Tag Archive: Cameron

Deadline set for Greek solution

Crunch time for Eurozone leaders

In an information light announcement at a bilateral summit in Berlin, President Sarkozy and Chancellor Merkel set October as a deadline to reach agreement on a package of measures to stabilise the Eurozone. This will include a recapitalisation of European banks if required. After months of dithering over the politics and ignoring the economics, their hand is clearly being forced by growing international pressure for action as the announcement will come just before November’s G20 summit.

Whilst detail is thin on the ground it does seem that recapitalisation of banks will be at the forefront of any announcement. For weeks there has been talk of a boost to the European Financial Stability Fund (EFSF) with figures as high as €2tn being discussed in order to offer liquidity to member states. But after the break up of the Belgian bank Dexia and downgrade in credit rating of 12 UK financial firms, attention has moved to avoiding a repeat of 2008’s banking crisis.

The international pressure for Europe to find a resolution is enormous. Today in an interview with the Financial Times Mr Cameron urged the euro membership to accept collective responsibility and backed an increase in the eurozone’s €440bn (£378bn) bailout fund. The hope is that decisive action will bring an end to the uncertainty that is currently destroying confidence in the markets.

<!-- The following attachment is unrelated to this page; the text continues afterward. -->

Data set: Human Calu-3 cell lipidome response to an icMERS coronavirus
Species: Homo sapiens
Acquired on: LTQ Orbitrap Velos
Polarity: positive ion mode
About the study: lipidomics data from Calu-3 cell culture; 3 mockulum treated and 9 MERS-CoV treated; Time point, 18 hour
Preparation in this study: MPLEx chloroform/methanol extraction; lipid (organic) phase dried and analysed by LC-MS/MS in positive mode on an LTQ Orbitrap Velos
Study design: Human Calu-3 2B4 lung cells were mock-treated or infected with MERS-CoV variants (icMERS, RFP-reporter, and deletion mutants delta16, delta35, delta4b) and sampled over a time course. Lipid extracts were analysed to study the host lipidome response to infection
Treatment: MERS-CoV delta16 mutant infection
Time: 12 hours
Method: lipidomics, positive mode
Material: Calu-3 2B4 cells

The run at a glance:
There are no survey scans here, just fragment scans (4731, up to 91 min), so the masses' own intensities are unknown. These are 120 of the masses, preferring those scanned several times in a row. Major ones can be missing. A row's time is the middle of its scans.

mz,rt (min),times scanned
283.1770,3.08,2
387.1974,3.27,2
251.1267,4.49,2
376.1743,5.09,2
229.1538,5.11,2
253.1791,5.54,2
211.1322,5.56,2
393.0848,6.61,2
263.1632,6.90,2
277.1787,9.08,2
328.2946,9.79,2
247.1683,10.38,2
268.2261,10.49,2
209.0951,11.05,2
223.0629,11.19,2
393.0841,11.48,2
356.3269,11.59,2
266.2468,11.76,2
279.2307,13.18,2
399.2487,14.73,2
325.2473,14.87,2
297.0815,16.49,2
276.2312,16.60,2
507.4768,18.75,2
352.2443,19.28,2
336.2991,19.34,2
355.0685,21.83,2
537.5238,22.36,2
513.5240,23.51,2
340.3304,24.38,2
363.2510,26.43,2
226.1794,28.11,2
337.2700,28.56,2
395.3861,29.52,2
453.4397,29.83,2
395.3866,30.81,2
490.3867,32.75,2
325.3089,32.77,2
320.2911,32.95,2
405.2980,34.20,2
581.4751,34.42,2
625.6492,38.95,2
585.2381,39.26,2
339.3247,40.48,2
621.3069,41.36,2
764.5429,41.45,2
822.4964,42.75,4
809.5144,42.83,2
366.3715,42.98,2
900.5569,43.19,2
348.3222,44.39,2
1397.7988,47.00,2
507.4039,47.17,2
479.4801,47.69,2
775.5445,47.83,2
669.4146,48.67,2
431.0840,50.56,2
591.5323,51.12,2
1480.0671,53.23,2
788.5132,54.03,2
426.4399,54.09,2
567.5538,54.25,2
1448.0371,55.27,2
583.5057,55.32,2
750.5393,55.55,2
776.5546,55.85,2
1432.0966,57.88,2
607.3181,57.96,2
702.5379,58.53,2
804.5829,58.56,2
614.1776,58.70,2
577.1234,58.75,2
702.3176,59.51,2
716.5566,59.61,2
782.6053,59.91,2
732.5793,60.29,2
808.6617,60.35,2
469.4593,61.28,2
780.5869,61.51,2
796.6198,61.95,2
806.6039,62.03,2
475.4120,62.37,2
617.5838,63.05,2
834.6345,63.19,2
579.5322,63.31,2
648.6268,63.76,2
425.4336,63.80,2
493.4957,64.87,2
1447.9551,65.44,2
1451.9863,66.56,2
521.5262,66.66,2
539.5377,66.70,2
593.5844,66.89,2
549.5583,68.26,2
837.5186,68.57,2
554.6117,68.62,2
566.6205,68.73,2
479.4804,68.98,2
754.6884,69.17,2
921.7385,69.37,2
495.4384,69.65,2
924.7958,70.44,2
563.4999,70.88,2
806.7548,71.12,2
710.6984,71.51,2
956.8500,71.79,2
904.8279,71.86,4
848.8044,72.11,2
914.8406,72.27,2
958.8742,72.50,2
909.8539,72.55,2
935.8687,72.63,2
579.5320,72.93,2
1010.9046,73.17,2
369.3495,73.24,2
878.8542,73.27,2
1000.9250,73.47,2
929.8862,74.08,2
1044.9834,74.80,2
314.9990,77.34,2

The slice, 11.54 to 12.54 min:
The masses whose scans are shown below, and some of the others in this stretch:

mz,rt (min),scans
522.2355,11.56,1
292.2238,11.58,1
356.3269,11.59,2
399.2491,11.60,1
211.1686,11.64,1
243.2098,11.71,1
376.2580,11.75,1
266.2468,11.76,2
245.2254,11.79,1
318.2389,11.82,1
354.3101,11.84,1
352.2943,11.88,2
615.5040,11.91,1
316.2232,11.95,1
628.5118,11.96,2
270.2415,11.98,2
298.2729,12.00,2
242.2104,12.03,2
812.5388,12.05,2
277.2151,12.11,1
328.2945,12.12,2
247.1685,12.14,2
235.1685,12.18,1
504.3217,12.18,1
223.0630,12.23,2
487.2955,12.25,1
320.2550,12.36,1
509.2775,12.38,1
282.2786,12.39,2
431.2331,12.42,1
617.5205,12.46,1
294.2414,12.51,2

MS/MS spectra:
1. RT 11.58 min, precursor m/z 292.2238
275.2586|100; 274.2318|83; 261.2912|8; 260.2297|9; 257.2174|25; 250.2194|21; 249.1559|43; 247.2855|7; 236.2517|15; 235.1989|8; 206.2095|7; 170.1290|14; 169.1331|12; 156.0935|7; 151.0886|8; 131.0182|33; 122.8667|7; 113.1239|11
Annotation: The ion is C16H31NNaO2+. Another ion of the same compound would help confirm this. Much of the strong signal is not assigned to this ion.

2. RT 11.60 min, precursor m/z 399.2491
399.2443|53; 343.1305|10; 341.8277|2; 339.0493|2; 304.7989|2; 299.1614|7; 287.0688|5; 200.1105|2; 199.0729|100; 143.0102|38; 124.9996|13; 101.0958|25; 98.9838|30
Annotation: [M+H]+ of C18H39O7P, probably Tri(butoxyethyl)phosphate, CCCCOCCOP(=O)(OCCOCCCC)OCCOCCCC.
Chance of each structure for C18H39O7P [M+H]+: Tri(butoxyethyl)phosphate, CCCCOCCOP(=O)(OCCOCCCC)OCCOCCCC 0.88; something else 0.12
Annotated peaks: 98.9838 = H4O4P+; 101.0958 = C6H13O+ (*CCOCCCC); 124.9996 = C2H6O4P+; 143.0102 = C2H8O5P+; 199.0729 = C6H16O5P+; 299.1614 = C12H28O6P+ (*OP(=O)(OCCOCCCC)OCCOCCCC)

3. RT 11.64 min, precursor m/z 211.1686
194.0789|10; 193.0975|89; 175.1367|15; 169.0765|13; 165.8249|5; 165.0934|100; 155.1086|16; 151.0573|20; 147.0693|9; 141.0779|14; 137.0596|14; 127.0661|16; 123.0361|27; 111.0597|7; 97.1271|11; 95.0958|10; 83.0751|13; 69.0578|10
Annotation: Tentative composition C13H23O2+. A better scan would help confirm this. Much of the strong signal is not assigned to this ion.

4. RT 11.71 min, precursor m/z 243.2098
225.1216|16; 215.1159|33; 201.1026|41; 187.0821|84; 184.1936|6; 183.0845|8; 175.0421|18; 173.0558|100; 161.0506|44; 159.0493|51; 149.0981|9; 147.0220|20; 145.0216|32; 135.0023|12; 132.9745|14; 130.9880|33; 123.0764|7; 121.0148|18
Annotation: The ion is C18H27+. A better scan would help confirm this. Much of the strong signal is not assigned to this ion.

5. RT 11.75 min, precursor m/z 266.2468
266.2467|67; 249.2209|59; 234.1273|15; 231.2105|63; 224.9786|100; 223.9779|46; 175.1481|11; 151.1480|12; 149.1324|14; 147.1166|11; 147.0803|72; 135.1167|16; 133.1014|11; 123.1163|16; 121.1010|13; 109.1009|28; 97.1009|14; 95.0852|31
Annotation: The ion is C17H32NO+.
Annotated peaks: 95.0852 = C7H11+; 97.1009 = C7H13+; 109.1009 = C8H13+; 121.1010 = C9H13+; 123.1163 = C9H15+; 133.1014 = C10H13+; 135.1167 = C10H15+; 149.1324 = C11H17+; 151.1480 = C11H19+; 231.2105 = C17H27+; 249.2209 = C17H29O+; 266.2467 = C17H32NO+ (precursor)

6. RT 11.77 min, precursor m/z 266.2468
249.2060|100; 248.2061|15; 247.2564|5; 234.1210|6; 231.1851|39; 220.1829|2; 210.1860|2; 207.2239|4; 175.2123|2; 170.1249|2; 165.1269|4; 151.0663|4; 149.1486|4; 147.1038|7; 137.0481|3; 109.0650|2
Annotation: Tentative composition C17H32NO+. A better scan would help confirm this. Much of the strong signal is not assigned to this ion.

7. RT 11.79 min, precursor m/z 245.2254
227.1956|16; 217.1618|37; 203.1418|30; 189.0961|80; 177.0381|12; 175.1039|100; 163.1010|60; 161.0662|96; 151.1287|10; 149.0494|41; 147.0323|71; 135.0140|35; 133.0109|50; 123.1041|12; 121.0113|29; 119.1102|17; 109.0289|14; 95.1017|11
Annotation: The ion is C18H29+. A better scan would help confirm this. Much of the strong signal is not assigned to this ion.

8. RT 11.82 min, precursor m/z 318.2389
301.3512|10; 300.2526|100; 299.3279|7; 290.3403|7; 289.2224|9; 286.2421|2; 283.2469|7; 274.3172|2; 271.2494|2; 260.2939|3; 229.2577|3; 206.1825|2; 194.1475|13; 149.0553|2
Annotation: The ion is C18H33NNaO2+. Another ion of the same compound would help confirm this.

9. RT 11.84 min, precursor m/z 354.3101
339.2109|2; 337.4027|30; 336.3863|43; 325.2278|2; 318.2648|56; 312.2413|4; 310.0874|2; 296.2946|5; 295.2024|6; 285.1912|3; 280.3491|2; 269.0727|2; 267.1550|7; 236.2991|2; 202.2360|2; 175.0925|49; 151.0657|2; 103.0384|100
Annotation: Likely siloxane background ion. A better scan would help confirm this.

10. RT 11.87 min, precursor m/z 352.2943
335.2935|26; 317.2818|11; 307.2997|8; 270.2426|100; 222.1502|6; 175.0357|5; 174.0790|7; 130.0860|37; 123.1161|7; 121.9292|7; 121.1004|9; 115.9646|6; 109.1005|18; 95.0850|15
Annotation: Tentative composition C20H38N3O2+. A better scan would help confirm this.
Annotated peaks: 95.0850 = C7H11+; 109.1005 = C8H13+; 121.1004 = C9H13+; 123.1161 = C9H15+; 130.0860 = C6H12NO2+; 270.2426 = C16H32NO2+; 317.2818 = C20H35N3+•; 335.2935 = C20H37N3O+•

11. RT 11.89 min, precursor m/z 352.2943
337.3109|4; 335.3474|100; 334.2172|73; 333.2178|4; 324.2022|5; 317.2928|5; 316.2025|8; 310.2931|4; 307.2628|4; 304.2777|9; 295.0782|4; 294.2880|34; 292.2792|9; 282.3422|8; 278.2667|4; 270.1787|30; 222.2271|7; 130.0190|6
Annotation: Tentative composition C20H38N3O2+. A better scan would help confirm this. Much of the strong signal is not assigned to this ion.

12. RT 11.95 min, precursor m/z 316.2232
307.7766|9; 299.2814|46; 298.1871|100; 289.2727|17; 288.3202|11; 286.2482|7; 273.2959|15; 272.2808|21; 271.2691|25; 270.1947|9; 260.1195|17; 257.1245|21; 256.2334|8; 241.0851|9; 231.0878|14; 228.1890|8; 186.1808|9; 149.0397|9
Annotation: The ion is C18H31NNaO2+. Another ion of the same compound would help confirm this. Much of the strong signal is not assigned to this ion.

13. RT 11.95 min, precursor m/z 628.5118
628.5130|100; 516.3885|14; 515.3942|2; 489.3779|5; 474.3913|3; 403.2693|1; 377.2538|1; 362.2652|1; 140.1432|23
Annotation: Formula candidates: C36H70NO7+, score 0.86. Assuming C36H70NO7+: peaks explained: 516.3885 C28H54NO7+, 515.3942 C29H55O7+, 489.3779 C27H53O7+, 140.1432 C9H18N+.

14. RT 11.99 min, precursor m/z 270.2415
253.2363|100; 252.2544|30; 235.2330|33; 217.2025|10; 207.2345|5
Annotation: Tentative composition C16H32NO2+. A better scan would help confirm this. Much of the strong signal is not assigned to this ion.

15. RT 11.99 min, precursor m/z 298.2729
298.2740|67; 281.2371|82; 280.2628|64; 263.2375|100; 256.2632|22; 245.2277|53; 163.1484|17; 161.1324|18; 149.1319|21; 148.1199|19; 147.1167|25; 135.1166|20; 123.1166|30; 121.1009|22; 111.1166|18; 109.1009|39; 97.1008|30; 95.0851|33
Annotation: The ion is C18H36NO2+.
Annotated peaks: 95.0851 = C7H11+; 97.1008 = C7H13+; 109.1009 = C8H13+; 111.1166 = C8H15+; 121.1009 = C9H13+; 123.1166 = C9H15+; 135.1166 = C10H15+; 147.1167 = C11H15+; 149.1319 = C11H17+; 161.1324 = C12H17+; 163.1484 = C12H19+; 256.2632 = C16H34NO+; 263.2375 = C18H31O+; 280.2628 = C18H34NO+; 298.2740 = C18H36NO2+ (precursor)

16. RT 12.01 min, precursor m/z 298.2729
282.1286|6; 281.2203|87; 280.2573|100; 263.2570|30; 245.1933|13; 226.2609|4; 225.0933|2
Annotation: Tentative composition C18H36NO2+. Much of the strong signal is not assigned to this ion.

But how will the cards fall for Greece? Whilst the current Prime Minister has refused to speculate on a Greek default, former PM John Major made it clear yesterday in an interview with the BBC that Greece would have to default.

“In the short term the banks need to be recapitalised and Greece needs to default, the sooner that happens… the sooner you remove something from the overhang in the markets.”

In this scenario banks would take a big haircut and if they weren’t sufficiently capitalised it would spark another banking collapse. But it seems increasingly likely that this will be the course of action as the German news agency DPA has reported a discussion between Eurogroup senior officials about a potential haircut of up to 60 per cent on Greek bonds’.

Reassurances by Sarkozy and Merkel that recapitalisation is on the table and banks would be given all the support they needed add weight to this likelihood.

A default would badly damage banks that are exposed to the Greek debt and would set a dangerous precedent to other heavily indebted economies. At the moment Italy and Spain are not insolvent but have liquidity problems that would not be helped by the drying up of lending likely to occur if banks take a haircut over Greece. But banks may be prepared to accept this so long as they are sufficiently recapitalised. The time for leadership and the use of EFSF funds has come and perhaps an acceptance of a default will end the uncertainty.